October 7, 2010

No Matter How Hard It Tries, Government Won't Create Jobs

Ostensibly related, scary jobs graph.
No matter how hard it tries, government won't create jobs.  This is really quite simple.  

(1) In order for wealth to be created, value has to be added to something. Trees become wood, they become more economically valuable.  Bulk wood becomes pencils it becomes more economically valuable (thank you Milton Friedman).  Wealth has been added to the system.  In this example it is goods being created, but it could also be a service.

(2) In order to create a good or service some combination of three things is required.  Those three things are land, labor and capital ($).

(3) Government is typically not in the business of making goods, but it does, ostensibly provide services.  

(4) Normally these goods or services are created by people or businesses in response to a perceived need.   Jobs are a necessary by-product of wealth creation.  In order to create wealth, people need to do work. It is one of the 3 key ingredients of production.

(5) In the case of government, it has land, and labor, but it gets it's capital by taking it from businesses and people in the form of taxes. It requires that capital to employ it's labor and maintain it's land (and buildings) in addition to providing whatever services it can.  There is a significant use of capital required for this.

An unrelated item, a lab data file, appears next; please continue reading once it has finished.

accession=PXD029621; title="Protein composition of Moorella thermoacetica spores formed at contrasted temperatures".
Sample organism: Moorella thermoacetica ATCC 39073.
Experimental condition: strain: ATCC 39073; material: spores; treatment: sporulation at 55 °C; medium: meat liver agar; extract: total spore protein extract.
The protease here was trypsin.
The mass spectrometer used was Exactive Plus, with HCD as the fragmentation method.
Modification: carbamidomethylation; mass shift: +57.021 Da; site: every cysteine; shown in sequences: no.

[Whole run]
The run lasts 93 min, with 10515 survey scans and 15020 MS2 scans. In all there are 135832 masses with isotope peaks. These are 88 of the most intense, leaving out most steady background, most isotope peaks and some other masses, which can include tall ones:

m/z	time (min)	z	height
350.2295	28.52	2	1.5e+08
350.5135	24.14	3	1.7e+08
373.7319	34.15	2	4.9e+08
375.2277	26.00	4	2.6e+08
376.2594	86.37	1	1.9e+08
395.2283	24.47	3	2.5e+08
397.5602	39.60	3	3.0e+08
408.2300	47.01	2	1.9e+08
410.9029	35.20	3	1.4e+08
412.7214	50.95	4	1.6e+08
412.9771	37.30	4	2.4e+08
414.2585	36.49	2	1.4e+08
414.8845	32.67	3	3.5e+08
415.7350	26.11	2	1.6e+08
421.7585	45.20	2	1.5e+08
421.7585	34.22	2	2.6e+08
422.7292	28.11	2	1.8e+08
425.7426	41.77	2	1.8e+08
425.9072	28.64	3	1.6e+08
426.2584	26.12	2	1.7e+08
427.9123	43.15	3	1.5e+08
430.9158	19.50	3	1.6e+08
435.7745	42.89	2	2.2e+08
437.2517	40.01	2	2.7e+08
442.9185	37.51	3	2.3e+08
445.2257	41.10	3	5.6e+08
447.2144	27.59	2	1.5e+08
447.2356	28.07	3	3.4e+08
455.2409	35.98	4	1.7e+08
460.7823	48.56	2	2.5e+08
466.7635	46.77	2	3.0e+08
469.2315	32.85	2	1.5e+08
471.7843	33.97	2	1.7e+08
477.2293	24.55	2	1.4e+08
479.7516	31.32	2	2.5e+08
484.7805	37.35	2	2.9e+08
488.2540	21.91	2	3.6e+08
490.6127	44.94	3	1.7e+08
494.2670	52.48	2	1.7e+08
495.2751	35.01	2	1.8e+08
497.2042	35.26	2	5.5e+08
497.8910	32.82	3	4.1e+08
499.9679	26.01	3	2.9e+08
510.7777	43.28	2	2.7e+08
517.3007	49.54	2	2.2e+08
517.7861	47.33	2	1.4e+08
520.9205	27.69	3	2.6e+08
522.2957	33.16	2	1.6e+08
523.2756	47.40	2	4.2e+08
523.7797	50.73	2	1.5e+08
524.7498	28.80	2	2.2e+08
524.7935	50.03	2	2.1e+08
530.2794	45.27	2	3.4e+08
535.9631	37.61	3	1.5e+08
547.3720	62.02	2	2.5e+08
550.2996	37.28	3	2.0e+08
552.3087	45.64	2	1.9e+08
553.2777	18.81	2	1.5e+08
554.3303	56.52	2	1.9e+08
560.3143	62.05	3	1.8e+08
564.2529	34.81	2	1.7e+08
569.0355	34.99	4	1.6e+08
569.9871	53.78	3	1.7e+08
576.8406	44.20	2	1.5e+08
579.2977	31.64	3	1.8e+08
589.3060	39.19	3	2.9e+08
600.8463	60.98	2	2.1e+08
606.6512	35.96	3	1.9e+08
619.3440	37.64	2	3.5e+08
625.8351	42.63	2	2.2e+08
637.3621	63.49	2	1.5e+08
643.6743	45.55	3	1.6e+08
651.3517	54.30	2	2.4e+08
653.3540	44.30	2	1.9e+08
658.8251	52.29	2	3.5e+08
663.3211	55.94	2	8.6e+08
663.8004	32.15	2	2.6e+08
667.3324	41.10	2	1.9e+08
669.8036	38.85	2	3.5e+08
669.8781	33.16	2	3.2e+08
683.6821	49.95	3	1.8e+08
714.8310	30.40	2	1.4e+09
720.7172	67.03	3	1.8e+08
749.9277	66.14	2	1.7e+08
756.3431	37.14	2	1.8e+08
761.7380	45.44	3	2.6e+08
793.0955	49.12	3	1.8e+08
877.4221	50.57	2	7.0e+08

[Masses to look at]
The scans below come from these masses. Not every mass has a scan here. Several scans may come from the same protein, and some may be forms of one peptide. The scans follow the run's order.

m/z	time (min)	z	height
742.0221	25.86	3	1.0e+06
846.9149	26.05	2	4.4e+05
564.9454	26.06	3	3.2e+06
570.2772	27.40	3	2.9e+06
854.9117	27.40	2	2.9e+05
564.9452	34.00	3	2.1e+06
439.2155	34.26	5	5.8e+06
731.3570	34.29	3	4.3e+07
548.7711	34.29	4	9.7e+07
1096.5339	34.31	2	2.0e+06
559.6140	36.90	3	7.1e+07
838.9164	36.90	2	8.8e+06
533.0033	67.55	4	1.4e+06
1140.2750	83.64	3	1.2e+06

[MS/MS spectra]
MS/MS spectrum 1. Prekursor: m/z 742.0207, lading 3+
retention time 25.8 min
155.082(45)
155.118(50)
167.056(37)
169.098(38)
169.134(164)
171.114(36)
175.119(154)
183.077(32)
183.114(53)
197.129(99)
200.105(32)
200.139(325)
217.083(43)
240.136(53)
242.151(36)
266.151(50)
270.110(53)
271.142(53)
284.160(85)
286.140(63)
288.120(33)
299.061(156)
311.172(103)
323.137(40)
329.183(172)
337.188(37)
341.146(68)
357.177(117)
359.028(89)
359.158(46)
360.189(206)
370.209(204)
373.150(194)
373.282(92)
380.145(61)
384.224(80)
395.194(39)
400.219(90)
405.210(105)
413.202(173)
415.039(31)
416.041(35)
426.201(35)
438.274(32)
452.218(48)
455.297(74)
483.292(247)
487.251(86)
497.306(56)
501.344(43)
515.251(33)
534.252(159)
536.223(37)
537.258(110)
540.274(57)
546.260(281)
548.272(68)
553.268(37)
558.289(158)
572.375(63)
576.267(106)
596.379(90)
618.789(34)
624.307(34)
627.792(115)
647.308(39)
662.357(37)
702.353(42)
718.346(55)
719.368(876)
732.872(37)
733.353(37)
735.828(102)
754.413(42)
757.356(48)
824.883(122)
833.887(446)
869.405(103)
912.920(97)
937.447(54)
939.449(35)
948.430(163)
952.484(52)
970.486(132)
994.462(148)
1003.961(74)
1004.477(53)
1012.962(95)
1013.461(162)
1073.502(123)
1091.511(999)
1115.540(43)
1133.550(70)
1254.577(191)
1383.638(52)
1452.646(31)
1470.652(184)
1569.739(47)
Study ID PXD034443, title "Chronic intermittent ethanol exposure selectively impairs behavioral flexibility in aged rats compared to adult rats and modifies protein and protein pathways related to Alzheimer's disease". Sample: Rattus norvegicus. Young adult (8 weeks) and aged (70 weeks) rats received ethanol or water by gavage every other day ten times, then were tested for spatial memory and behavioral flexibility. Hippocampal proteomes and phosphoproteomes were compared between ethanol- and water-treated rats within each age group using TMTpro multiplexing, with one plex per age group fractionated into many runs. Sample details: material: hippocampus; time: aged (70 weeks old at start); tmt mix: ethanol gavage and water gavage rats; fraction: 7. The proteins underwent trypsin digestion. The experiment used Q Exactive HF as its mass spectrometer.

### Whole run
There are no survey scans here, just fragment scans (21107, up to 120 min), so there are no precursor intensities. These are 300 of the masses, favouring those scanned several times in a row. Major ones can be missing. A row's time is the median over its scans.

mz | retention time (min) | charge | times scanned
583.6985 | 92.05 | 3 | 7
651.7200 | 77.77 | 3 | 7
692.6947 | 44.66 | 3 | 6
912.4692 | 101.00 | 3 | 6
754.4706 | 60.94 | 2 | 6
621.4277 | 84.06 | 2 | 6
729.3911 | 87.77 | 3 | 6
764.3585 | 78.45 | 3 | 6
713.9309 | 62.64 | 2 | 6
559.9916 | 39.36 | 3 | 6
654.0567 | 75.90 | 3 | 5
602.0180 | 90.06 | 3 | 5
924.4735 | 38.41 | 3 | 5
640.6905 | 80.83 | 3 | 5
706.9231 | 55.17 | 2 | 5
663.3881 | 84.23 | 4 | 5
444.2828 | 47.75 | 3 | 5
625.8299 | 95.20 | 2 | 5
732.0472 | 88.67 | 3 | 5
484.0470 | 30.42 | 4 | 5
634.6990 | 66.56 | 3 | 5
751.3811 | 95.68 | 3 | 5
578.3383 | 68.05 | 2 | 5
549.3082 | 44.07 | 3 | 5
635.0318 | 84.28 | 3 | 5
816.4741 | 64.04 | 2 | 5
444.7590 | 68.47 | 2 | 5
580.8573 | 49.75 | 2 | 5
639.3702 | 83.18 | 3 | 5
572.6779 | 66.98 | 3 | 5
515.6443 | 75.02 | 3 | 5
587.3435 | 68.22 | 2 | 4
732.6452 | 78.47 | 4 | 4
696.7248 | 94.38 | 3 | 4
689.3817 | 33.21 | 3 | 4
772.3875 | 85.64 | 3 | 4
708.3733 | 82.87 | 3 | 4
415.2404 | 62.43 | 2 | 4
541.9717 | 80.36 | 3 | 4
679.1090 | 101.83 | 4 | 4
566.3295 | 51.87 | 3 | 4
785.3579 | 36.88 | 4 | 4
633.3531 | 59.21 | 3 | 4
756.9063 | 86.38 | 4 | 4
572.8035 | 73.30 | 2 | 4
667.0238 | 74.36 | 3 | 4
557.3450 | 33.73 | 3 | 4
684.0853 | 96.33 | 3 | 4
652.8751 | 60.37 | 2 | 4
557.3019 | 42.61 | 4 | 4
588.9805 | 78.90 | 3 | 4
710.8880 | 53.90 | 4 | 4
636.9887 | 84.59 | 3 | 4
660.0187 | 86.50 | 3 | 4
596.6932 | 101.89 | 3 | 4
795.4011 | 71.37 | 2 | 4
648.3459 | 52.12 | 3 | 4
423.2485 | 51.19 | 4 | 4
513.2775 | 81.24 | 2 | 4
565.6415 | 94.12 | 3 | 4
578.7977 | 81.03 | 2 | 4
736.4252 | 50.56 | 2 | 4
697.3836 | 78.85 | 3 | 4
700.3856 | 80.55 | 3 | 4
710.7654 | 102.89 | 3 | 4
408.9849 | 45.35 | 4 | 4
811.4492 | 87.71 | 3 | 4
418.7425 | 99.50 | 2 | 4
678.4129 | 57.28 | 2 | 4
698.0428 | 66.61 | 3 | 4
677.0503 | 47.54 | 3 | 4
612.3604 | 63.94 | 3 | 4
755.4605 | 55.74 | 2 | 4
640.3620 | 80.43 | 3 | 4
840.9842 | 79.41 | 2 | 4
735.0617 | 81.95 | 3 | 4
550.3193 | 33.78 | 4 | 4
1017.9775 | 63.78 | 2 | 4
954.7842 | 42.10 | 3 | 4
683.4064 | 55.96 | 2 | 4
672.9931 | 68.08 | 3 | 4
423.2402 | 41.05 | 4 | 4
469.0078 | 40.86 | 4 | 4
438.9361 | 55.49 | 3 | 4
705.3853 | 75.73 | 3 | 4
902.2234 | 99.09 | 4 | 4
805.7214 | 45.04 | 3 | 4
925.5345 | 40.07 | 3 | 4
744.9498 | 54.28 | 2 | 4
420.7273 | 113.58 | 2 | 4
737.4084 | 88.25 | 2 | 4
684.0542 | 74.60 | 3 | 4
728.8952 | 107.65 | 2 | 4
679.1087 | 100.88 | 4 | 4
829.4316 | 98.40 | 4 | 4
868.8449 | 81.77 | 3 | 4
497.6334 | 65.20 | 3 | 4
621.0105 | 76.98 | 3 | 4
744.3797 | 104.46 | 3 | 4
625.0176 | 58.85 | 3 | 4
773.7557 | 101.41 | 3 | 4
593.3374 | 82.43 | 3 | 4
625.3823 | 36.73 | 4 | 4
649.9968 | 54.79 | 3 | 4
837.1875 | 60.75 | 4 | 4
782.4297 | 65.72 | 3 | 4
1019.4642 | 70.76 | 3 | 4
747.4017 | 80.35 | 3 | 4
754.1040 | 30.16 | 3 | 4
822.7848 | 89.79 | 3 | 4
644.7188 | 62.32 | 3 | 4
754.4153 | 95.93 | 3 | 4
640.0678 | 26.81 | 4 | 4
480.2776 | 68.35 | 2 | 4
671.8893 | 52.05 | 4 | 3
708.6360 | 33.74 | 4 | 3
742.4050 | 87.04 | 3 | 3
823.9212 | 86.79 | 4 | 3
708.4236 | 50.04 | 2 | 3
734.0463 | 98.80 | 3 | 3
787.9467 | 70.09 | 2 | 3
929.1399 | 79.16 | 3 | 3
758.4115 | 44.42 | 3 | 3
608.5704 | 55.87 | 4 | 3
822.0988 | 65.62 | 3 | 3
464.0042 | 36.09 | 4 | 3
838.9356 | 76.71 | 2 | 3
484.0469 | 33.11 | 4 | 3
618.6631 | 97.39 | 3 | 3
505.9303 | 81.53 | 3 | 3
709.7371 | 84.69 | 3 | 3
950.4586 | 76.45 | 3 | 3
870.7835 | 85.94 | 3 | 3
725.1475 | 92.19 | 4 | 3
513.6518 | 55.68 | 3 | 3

(6) By taking this money out of the hands of business and people it is reducing their ability to have the three resources needed to create wealth - specifically capital.  Essentially what government has done is move one of the factors of production from one player (the private sector) to another (itself).

(7) Assuming everyone can create wealth equally (and that's a flattering assumption for the government) by employing land, labor and capital, the government has not added any jobs that would not have been created elsewhere.  In fact, judging by the failure of the Keynesian ARRA stimulus pushed through by the Democrats, they likely provided less jobs than if they'd left that money with business to do it's thing.  All government can do is shift what those dollars help create.  Instead of iPods*, you might get more workers at the DMV.  Government has never been better than the free market at assessing what the public wants.  If it were, the government would be producing iPods. Since it is not, the government is producing less wealth, and less jobs than would have been created if they'd left that money where it originally was.

The government cannot create jobs, it simply can move around the existing job mix to suit itself.  I don't think I've ever heard any Keynesian economist argue that the government money goes further than private sector money (has a higher multiplier effect).  That erstwhile taxed capital, could have been put to more effective use by the private sector.  It would have created more jobs than ARRA did. That's a separate discussion that requires more time.